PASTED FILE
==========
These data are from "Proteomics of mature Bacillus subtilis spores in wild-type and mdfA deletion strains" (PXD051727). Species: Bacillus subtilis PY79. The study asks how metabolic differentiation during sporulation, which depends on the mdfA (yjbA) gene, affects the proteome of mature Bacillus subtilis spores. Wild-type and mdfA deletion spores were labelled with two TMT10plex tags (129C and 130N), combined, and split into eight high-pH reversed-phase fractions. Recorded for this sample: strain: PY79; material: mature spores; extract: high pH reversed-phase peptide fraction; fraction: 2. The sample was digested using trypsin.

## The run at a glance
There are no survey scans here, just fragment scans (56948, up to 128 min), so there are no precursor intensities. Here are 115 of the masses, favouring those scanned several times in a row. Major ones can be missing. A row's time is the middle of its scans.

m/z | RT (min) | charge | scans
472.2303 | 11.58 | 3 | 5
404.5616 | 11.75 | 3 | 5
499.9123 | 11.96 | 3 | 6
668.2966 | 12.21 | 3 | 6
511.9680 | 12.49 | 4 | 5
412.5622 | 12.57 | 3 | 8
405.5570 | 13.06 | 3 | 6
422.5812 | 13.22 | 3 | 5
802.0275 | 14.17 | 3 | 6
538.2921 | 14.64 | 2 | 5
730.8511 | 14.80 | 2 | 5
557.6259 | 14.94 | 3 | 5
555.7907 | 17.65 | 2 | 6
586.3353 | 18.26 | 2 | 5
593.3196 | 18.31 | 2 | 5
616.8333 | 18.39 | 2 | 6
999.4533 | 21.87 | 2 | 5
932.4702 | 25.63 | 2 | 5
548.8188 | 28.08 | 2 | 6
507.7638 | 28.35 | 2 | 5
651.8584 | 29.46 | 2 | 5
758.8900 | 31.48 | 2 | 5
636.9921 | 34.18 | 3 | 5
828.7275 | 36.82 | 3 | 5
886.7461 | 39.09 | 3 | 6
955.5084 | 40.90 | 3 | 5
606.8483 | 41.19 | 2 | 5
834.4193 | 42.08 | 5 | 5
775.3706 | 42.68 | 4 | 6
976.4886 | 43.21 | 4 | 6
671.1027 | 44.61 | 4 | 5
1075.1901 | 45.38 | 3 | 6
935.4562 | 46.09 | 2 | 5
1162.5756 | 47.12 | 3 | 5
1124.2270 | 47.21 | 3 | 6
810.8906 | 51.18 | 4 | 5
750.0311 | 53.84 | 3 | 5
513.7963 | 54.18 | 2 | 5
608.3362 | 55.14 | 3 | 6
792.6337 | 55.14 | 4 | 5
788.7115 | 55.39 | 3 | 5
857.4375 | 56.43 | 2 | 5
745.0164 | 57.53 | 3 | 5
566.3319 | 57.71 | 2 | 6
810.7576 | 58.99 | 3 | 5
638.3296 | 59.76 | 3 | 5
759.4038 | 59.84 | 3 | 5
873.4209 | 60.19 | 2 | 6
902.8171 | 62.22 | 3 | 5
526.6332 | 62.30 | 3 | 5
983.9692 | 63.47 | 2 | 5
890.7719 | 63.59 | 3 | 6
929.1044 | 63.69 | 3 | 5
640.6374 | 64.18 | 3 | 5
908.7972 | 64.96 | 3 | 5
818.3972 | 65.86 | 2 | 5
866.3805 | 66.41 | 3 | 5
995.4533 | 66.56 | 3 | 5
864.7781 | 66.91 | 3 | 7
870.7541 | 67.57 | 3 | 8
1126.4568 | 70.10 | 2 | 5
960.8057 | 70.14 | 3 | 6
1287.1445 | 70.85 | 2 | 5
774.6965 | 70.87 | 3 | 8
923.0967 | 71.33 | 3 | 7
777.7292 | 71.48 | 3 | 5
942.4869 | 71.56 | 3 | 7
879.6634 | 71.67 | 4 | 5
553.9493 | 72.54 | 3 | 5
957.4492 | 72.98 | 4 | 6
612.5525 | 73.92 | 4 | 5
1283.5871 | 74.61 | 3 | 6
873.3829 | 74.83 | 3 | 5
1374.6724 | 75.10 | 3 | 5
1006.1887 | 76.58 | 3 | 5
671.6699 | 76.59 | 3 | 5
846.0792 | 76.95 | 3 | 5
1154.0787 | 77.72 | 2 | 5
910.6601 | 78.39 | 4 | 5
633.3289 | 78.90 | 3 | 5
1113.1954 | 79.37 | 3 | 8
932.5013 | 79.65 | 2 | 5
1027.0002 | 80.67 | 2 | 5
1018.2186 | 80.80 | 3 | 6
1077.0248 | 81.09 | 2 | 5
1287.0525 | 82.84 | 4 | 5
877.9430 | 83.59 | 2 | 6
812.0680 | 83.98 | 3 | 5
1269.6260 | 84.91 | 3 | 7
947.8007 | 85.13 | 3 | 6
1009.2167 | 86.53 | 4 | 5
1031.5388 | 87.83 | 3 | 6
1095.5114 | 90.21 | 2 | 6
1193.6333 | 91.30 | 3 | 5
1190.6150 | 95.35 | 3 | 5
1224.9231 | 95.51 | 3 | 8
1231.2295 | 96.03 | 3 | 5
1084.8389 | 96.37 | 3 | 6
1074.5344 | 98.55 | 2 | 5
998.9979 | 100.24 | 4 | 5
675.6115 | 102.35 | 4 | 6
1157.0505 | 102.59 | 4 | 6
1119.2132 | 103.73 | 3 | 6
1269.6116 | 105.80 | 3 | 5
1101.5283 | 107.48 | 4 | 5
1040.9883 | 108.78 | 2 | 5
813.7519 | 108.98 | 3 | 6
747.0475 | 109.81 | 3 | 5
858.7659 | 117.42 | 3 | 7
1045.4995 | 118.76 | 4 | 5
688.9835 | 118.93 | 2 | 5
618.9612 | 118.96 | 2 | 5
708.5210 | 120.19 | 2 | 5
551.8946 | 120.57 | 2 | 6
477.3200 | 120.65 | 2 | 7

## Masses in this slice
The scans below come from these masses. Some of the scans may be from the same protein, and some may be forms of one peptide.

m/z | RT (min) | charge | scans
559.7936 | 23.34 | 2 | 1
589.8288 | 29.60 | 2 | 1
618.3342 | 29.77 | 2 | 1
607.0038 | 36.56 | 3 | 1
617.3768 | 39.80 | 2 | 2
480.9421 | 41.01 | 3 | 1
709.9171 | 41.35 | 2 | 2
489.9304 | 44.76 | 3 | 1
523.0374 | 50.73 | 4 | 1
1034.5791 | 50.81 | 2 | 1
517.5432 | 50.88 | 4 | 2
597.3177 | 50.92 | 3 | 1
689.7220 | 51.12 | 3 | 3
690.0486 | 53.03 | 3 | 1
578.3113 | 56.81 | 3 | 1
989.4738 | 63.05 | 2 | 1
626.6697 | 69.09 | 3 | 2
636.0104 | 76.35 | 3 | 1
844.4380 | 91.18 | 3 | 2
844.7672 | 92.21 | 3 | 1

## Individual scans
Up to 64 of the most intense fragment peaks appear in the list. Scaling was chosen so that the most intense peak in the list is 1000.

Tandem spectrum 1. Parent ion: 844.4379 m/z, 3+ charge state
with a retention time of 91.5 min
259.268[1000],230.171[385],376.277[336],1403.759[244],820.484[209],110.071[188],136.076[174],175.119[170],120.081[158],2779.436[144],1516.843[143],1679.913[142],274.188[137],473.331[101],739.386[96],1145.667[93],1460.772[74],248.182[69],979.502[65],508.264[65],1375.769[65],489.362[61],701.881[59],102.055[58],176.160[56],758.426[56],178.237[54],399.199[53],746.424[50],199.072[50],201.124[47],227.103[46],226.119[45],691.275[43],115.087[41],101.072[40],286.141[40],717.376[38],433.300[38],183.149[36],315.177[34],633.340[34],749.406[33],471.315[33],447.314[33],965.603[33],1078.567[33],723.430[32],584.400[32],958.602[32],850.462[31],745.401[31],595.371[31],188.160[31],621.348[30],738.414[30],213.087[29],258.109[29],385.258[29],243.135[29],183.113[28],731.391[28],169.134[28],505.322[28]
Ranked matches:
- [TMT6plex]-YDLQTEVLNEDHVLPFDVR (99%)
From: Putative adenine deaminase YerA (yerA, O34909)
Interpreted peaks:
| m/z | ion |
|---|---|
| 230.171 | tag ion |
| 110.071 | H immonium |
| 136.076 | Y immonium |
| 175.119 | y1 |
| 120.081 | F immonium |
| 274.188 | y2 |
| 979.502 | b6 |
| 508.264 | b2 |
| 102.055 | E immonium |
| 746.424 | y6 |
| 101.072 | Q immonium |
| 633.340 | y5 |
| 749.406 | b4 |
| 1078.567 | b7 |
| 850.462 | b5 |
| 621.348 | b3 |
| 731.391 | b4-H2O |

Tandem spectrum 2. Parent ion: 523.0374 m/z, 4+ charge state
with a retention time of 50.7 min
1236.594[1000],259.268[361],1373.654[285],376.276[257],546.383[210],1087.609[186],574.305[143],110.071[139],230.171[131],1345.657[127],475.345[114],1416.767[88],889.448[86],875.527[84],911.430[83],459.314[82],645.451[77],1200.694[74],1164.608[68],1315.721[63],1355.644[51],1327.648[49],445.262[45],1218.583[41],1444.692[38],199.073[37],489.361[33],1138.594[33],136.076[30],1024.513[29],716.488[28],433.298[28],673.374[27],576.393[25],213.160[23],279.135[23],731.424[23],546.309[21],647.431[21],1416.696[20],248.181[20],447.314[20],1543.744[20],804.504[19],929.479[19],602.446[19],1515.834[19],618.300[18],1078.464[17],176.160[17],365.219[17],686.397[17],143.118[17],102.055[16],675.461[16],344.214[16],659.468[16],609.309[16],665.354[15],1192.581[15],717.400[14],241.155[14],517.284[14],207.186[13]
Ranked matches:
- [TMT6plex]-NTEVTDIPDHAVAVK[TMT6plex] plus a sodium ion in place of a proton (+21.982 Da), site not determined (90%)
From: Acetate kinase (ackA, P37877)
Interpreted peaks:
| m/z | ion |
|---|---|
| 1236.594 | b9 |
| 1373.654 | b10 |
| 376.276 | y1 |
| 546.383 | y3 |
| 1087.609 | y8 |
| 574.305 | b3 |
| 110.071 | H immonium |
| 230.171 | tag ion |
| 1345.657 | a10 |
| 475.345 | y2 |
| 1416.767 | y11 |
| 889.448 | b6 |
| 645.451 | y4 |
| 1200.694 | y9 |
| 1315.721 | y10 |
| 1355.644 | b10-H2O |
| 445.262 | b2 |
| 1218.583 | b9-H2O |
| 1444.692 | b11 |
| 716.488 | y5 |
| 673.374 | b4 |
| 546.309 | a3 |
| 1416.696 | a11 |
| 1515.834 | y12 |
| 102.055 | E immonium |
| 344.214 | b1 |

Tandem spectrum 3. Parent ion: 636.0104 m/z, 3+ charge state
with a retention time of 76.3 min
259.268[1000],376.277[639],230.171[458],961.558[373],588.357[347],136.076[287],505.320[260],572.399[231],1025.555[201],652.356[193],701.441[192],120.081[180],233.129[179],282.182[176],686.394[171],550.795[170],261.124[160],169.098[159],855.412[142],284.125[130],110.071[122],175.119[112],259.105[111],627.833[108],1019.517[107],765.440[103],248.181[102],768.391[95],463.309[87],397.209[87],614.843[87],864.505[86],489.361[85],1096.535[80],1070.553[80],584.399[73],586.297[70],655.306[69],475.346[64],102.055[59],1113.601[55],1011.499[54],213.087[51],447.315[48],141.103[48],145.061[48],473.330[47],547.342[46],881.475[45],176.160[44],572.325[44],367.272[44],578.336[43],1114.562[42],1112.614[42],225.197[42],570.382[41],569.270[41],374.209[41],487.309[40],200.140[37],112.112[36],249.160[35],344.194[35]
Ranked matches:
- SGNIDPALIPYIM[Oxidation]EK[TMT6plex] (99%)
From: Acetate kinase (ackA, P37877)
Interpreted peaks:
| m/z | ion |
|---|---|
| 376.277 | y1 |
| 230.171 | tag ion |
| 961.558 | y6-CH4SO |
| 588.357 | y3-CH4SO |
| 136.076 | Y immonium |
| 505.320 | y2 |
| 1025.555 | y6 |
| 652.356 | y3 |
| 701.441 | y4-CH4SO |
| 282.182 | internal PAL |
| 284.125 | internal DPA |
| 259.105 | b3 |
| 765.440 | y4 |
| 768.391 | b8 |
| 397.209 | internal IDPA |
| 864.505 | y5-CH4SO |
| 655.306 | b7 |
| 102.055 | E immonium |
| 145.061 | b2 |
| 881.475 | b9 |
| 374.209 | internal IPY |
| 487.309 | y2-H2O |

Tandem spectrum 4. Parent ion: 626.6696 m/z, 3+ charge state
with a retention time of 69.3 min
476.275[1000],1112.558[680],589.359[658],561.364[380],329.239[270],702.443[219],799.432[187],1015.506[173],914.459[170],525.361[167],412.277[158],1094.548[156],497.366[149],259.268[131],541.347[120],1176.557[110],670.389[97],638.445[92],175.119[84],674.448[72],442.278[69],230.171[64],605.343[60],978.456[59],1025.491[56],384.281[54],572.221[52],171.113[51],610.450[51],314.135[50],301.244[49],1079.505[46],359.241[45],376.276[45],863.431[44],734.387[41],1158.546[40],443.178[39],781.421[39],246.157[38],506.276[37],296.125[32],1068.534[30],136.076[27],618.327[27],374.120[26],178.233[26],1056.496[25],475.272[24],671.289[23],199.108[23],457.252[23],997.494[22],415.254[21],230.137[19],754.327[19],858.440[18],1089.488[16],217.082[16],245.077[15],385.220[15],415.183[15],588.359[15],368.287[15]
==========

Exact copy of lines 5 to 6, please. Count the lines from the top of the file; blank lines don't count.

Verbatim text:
472.2303 | 11.58 | 3 | 5
404.5616 | 11.75 | 3 | 5